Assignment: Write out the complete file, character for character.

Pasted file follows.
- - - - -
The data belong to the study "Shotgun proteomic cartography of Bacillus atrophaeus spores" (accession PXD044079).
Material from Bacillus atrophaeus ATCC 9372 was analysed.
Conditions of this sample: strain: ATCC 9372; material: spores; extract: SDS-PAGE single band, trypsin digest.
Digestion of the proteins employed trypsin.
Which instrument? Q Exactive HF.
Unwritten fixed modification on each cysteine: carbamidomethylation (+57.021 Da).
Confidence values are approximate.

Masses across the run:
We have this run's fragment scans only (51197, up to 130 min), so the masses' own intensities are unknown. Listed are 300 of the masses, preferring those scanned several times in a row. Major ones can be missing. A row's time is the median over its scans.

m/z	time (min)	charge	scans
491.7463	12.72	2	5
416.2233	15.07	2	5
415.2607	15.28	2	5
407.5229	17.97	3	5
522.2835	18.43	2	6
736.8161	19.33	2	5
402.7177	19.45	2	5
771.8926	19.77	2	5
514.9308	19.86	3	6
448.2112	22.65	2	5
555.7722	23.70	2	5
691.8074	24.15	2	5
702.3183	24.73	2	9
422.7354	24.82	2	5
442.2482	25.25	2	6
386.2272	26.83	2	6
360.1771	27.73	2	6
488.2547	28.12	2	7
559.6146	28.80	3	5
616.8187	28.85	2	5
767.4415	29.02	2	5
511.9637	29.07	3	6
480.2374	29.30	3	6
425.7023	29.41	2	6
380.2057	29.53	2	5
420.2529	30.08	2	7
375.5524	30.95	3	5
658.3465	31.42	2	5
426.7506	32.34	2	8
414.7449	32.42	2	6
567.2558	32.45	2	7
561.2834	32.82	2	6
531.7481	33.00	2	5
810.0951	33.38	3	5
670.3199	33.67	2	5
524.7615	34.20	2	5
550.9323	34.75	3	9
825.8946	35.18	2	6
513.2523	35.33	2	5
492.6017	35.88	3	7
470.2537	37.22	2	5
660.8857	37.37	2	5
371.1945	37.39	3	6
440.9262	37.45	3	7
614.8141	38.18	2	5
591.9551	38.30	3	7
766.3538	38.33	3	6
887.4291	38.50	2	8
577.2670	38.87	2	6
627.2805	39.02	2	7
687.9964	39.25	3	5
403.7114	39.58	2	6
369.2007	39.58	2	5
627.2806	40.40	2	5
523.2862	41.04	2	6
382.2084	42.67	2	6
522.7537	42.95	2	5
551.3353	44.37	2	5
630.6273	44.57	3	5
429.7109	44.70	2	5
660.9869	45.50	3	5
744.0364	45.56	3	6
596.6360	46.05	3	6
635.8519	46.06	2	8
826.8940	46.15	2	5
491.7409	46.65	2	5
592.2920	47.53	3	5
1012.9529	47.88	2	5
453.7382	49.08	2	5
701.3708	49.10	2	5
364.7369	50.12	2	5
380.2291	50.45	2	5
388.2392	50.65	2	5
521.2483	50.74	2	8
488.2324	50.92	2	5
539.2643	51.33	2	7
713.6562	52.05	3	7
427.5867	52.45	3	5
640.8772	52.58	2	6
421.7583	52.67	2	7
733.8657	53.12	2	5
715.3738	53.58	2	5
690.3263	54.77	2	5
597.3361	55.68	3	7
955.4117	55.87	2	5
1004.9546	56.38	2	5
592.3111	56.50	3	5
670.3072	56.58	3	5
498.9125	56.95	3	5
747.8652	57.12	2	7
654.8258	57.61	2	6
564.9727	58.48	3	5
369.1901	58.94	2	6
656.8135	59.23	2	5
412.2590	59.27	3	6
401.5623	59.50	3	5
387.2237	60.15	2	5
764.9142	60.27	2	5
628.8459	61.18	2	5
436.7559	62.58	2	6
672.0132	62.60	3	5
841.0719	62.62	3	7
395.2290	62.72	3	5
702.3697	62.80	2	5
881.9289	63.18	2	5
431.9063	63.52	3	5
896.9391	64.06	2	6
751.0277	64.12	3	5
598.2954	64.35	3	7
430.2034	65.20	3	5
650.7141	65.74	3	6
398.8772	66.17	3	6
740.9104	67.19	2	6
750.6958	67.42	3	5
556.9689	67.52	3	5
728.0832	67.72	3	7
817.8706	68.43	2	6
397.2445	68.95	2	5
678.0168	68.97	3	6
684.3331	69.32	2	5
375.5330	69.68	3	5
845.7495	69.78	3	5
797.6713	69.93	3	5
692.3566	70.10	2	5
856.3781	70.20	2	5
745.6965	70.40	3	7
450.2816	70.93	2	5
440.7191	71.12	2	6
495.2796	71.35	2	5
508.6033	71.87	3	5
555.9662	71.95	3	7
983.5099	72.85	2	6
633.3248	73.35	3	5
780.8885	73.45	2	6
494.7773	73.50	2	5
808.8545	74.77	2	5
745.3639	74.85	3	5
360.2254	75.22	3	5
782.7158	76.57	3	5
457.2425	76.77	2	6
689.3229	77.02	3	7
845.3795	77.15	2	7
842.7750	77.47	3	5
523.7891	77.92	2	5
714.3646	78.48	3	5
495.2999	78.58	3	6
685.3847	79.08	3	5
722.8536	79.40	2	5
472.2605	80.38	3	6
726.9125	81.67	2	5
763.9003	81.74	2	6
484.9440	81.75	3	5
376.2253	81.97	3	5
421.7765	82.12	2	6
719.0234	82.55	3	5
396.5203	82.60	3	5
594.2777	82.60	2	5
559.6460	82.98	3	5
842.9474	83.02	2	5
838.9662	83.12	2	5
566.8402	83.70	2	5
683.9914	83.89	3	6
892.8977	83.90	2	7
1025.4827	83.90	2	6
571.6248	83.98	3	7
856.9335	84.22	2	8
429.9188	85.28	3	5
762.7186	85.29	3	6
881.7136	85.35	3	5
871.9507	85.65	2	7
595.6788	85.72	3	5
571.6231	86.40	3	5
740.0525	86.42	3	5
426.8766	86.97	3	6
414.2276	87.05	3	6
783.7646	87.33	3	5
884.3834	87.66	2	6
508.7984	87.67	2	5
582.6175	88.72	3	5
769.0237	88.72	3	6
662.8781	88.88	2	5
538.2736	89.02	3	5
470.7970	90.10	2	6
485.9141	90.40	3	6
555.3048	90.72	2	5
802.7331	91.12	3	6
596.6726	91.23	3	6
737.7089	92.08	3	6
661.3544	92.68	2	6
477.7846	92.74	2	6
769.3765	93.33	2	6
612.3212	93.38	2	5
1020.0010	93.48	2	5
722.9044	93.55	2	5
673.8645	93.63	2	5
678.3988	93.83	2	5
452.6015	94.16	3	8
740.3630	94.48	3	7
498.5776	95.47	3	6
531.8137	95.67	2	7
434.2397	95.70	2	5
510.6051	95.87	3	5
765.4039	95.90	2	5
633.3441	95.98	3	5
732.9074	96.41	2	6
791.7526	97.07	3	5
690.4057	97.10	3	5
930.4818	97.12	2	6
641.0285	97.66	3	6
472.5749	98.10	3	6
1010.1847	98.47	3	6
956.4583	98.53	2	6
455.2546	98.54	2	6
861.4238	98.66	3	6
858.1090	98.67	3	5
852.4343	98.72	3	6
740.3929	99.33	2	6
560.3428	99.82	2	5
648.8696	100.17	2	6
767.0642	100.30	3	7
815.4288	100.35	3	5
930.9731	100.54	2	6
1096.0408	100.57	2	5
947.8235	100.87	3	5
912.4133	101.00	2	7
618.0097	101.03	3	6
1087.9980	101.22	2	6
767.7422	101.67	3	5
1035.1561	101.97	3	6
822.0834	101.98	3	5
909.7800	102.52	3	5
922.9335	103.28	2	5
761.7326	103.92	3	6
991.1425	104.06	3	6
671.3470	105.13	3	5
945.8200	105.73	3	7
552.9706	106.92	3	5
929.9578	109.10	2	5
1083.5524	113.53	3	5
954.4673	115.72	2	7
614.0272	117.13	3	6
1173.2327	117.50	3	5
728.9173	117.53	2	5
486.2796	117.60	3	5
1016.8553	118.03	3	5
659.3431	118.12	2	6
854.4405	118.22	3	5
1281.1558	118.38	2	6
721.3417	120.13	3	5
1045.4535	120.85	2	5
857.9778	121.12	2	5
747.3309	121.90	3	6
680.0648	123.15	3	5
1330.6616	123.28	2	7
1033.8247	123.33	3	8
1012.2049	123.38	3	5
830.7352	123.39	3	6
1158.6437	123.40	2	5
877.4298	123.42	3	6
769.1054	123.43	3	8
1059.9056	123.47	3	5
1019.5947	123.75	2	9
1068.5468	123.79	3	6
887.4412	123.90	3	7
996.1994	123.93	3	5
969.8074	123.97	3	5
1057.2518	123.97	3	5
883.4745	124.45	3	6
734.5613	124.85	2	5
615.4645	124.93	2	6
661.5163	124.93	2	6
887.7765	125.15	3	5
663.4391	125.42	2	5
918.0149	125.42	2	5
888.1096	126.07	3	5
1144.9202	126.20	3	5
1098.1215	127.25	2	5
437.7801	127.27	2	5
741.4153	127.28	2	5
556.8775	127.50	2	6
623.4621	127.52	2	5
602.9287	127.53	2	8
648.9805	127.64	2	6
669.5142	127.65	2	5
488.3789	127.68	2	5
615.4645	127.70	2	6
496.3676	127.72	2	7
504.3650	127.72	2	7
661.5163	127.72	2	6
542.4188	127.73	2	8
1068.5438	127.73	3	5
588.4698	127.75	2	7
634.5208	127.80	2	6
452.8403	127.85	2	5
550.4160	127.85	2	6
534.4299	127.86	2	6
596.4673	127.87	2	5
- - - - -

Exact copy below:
The data belong to the study "Shotgun proteomic cartography of Bacillus atrophaeus spores" (accession PXD044079).
Material from Bacillus atrophaeus ATCC 9372 was analysed.
Conditions of this sample: strain: ATCC 9372; material: spores; extract: SDS-PAGE single band, trypsin digest.
Digestion of the proteins employed trypsin.
Which instrument? Q Exactive HF.
Unwritten fixed modification on each cysteine: carbamidomethylation (+57.021 Da).
Confidence values are approximate.

Masses across the run:
We have this run's fragment scans only (51197, up to 130 min), so the masses' own intensities are unknown. Listed are 300 of the masses, preferring those scanned several times in a row. Major ones can be missing. A row's time is the median over its scans.

m/z	time (min)	charge	scans
491.7463	12.72	2	5
416.2233	15.07	2	5
415.2607	15.28	2	5
407.5229	17.97	3	5
522.2835	18.43	2	6
736.8161	19.33	2	5
402.7177	19.45	2	5
771.8926	19.77	2	5
514.9308	19.86	3	6
448.2112	22.65	2	5
555.7722	23.70	2	5
691.8074	24.15	2	5
702.3183	24.73	2	9
422.7354	24.82	2	5
442.2482	25.25	2	6
386.2272	26.83	2	6
360.1771	27.73	2	6
488.2547	28.12	2	7
559.6146	28.80	3	5
616.8187	28.85	2	5
767.4415	29.02	2	5
511.9637	29.07	3	6
480.2374	29.30	3	6
425.7023	29.41	2	6
380.2057	29.53	2	5
420.2529	30.08	2	7
375.5524	30.95	3	5
658.3465	31.42	2	5
426.7506	32.34	2	8
414.7449	32.42	2	6
567.2558	32.45	2	7
561.2834	32.82	2	6
531.7481	33.00	2	5
810.0951	33.38	3	5
670.3199	33.67	2	5
524.7615	34.20	2	5
550.9323	34.75	3	9
825.8946	35.18	2	6
513.2523	35.33	2	5
492.6017	35.88	3	7
470.2537	37.22	2	5
660.8857	37.37	2	5
371.1945	37.39	3	6
440.9262	37.45	3	7
614.8141	38.18	2	5
591.9551	38.30	3	7
766.3538	38.33	3	6
887.4291	38.50	2	8
577.2670	38.87	2	6
627.2805	39.02	2	7
687.9964	39.25	3	5
403.7114	39.58	2	6
369.2007	39.58	2	5
627.2806	40.40	2	5
523.2862	41.04	2	6
382.2084	42.67	2	6
522.7537	42.95	2	5
551.3353	44.37	2	5
630.6273	44.57	3	5
429.7109	44.70	2	5
660.9869	45.50	3	5
744.0364	45.56	3	6
596.6360	46.05	3	6
635.8519	46.06	2	8
826.8940	46.15	2	5
491.7409	46.65	2	5
592.2920	47.53	3	5
1012.9529	47.88	2	5
453.7382	49.08	2	5
701.3708	49.10	2	5
364.7369	50.12	2	5
380.2291	50.45	2	5
388.2392	50.65	2	5
521.2483	50.74	2	8
488.2324	50.92	2	5
539.2643	51.33	2	7
713.6562	52.05	3	7
427.5867	52.45	3	5
640.8772	52.58	2	6
421.7583	52.67	2	7
733.8657	53.12	2	5
715.3738	53.58	2	5
690.3263	54.77	2	5
597.3361	55.68	3	7
955.4117	55.87	2	5
1004.9546	56.38	2	5
592.3111	56.50	3	5
670.3072	56.58	3	5
498.9125	56.95	3	5
747.8652	57.12	2	7
654.8258	57.61	2	6
564.9727	58.48	3	5
369.1901	58.94	2	6
656.8135	59.23	2	5
412.2590	59.27	3	6
401.5623	59.50	3	5
387.2237	60.15	2	5
764.9142	60.27	2	5
628.8459	61.18	2	5
436.7559	62.58	2	6
672.0132	62.60	3	5
841.0719	62.62	3	7
395.2290	62.72	3	5
702.3697	62.80	2	5
881.9289	63.18	2	5
431.9063	63.52	3	5
896.9391	64.06	2	6
751.0277	64.12	3	5
598.2954	64.35	3	7
430.2034	65.20	3	5
650.7141	65.74	3	6
398.8772	66.17	3	6
740.9104	67.19	2	6
750.6958	67.42	3	5
556.9689	67.52	3	5
728.0832	67.72	3	7
817.8706	68.43	2	6
397.2445	68.95	2	5
678.0168	68.97	3	6
684.3331	69.32	2	5
375.5330	69.68	3	5
845.7495	69.78	3	5
797.6713	69.93	3	5
692.3566	70.10	2	5
856.3781	70.20	2	5
745.6965	70.40	3	7
450.2816	70.93	2	5
440.7191	71.12	2	6
495.2796	71.35	2	5
508.6033	71.87	3	5
555.9662	71.95	3	7
983.5099	72.85	2	6
633.3248	73.35	3	5
780.8885	73.45	2	6
494.7773	73.50	2	5
808.8545	74.77	2	5
745.3639	74.85	3	5
360.2254	75.22	3	5
782.7158	76.57	3	5
457.2425	76.77	2	6
689.3229	77.02	3	7
845.3795	77.15	2	7
842.7750	77.47	3	5
523.7891	77.92	2	5
714.3646	78.48	3	5
495.2999	78.58	3	6
685.3847	79.08	3	5
722.8536	79.40	2	5
472.2605	80.38	3	6
726.9125	81.67	2	5
763.9003	81.74	2	6
484.9440	81.75	3	5
376.2253	81.97	3	5
421.7765	82.12	2	6
719.0234	82.55	3	5
396.5203	82.60	3	5
594.2777	82.60	2	5
559.6460	82.98	3	5
842.9474	83.02	2	5
838.9662	83.12	2	5
566.8402	83.70	2	5
683.9914	83.89	3	6
892.8977	83.90	2	7
1025.4827	83.90	2	6
571.6248	83.98	3	7
856.9335	84.22	2	8
429.9188	85.28	3	5
762.7186	85.29	3	6
881.7136	85.35	3	5
871.9507	85.65	2	7
595.6788	85.72	3	5
571.6231	86.40	3	5
740.0525	86.42	3	5
426.8766	86.97	3	6
414.2276	87.05	3	6
783.7646	87.33	3	5
884.3834	87.66	2	6
508.7984	87.67	2	5
582.6175	88.72	3	5
769.0237	88.72	3	6
662.8781	88.88	2	5
538.2736	89.02	3	5
470.7970	90.10	2	6
485.9141	90.40	3	6
555.3048	90.72	2	5
802.7331	91.12	3	6
596.6726	91.23	3	6
737.7089	92.08	3	6
661.3544	92.68	2	6
477.7846	92.74	2	6
769.3765	93.33	2	6
612.3212	93.38	2	5
1020.0010	93.48	2	5
722.9044	93.55	2	5
673.8645	93.63	2	5
678.3988	93.83	2	5
452.6015	94.16	3	8
740.3630	94.48	3	7
498.5776	95.47	3	6
531.8137	95.67	2	7
434.2397	95.70	2	5
510.6051	95.87	3	5
765.4039	95.90	2	5
633.3441	95.98	3	5
732.9074	96.41	2	6
791.7526	97.07	3	5
690.4057	97.10	3	5
930.4818	97.12	2	6
641.0285	97.66	3	6
472.5749	98.10	3	6
1010.1847	98.47	3	6
956.4583	98.53	2	6
455.2546	98.54	2	6
861.4238	98.66	3	6
858.1090	98.67	3	5
852.4343	98.72	3	6
740.3929	99.33	2	6
560.3428	99.82	2	5
648.8696	100.17	2	6
767.0642	100.30	3	7
815.4288	100.35	3	5
930.9731	100.54	2	6
1096.0408	100.57	2	5
947.8235	100.87	3	5
912.4133	101.00	2	7
618.0097	101.03	3	6
1087.9980	101.22	2	6
767.7422	101.67	3	5
1035.1561	101.97	3	6
822.0834	101.98	3	5
909.7800	102.52	3	5
922.9335	103.28	2	5
761.7326	103.92	3	6
991.1425	104.06	3	6
671.3470	105.13	3	5
945.8200	105.73	3	7
552.9706	106.92	3	5
929.9578	109.10	2	5
1083.5524	113.53	3	5
954.4673	115.72	2	7
614.0272	117.13	3	6
1173.2327	117.50	3	5
728.9173	117.53	2	5
486.2796	117.60	3	5
1016.8553	118.03	3	5
659.3431	118.12	2	6
854.4405	118.22	3	5
1281.1558	118.38	2	6
721.3417	120.13	3	5
1045.4535	120.85	2	5
857.9778	121.12	2	5
747.3309	121.90	3	6
680.0648	123.15	3	5
1330.6616	123.28	2	7
1033.8247	123.33	3	8
1012.2049	123.38	3	5
830.7352	123.39	3	6
1158.6437	123.40	2	5
877.4298	123.42	3	6
769.1054	123.43	3	8
1059.9056	123.47	3	5
1019.5947	123.75	2	9
1068.5468	123.79	3	6
887.4412	123.90	3	7
996.1994	123.93	3	5
969.8074	123.97	3	5
1057.2518	123.97	3	5
883.4745	124.45	3	6
734.5613	124.85	2	5
615.4645	124.93	2	6
661.5163	124.93	2	6
887.7765	125.15	3	5
663.4391	125.42	2	5
918.0149	125.42	2	5
888.1096	126.07	3	5
1144.9202	126.20	3	5
1098.1215	127.25	2	5
437.7801	127.27	2	5
741.4153	127.28	2	5
556.8775	127.50	2	6
623.4621	127.52	2	5
602.9287	127.53	2	8
648.9805	127.64	2	6
669.5142	127.65	2	5
488.3789	127.68	2	5
615.4645	127.70	2	6
496.3676	127.72	2	7
504.3650	127.72	2	7
661.5163	127.72	2	6
542.4188	127.73	2	8
1068.5438	127.73	3	5
588.4698	127.75	2	7
634.5208	127.80	2	6
452.8403	127.85	2	5
550.4160	127.85	2	6
534.4299	127.86	2	6
596.4673	127.87	2	5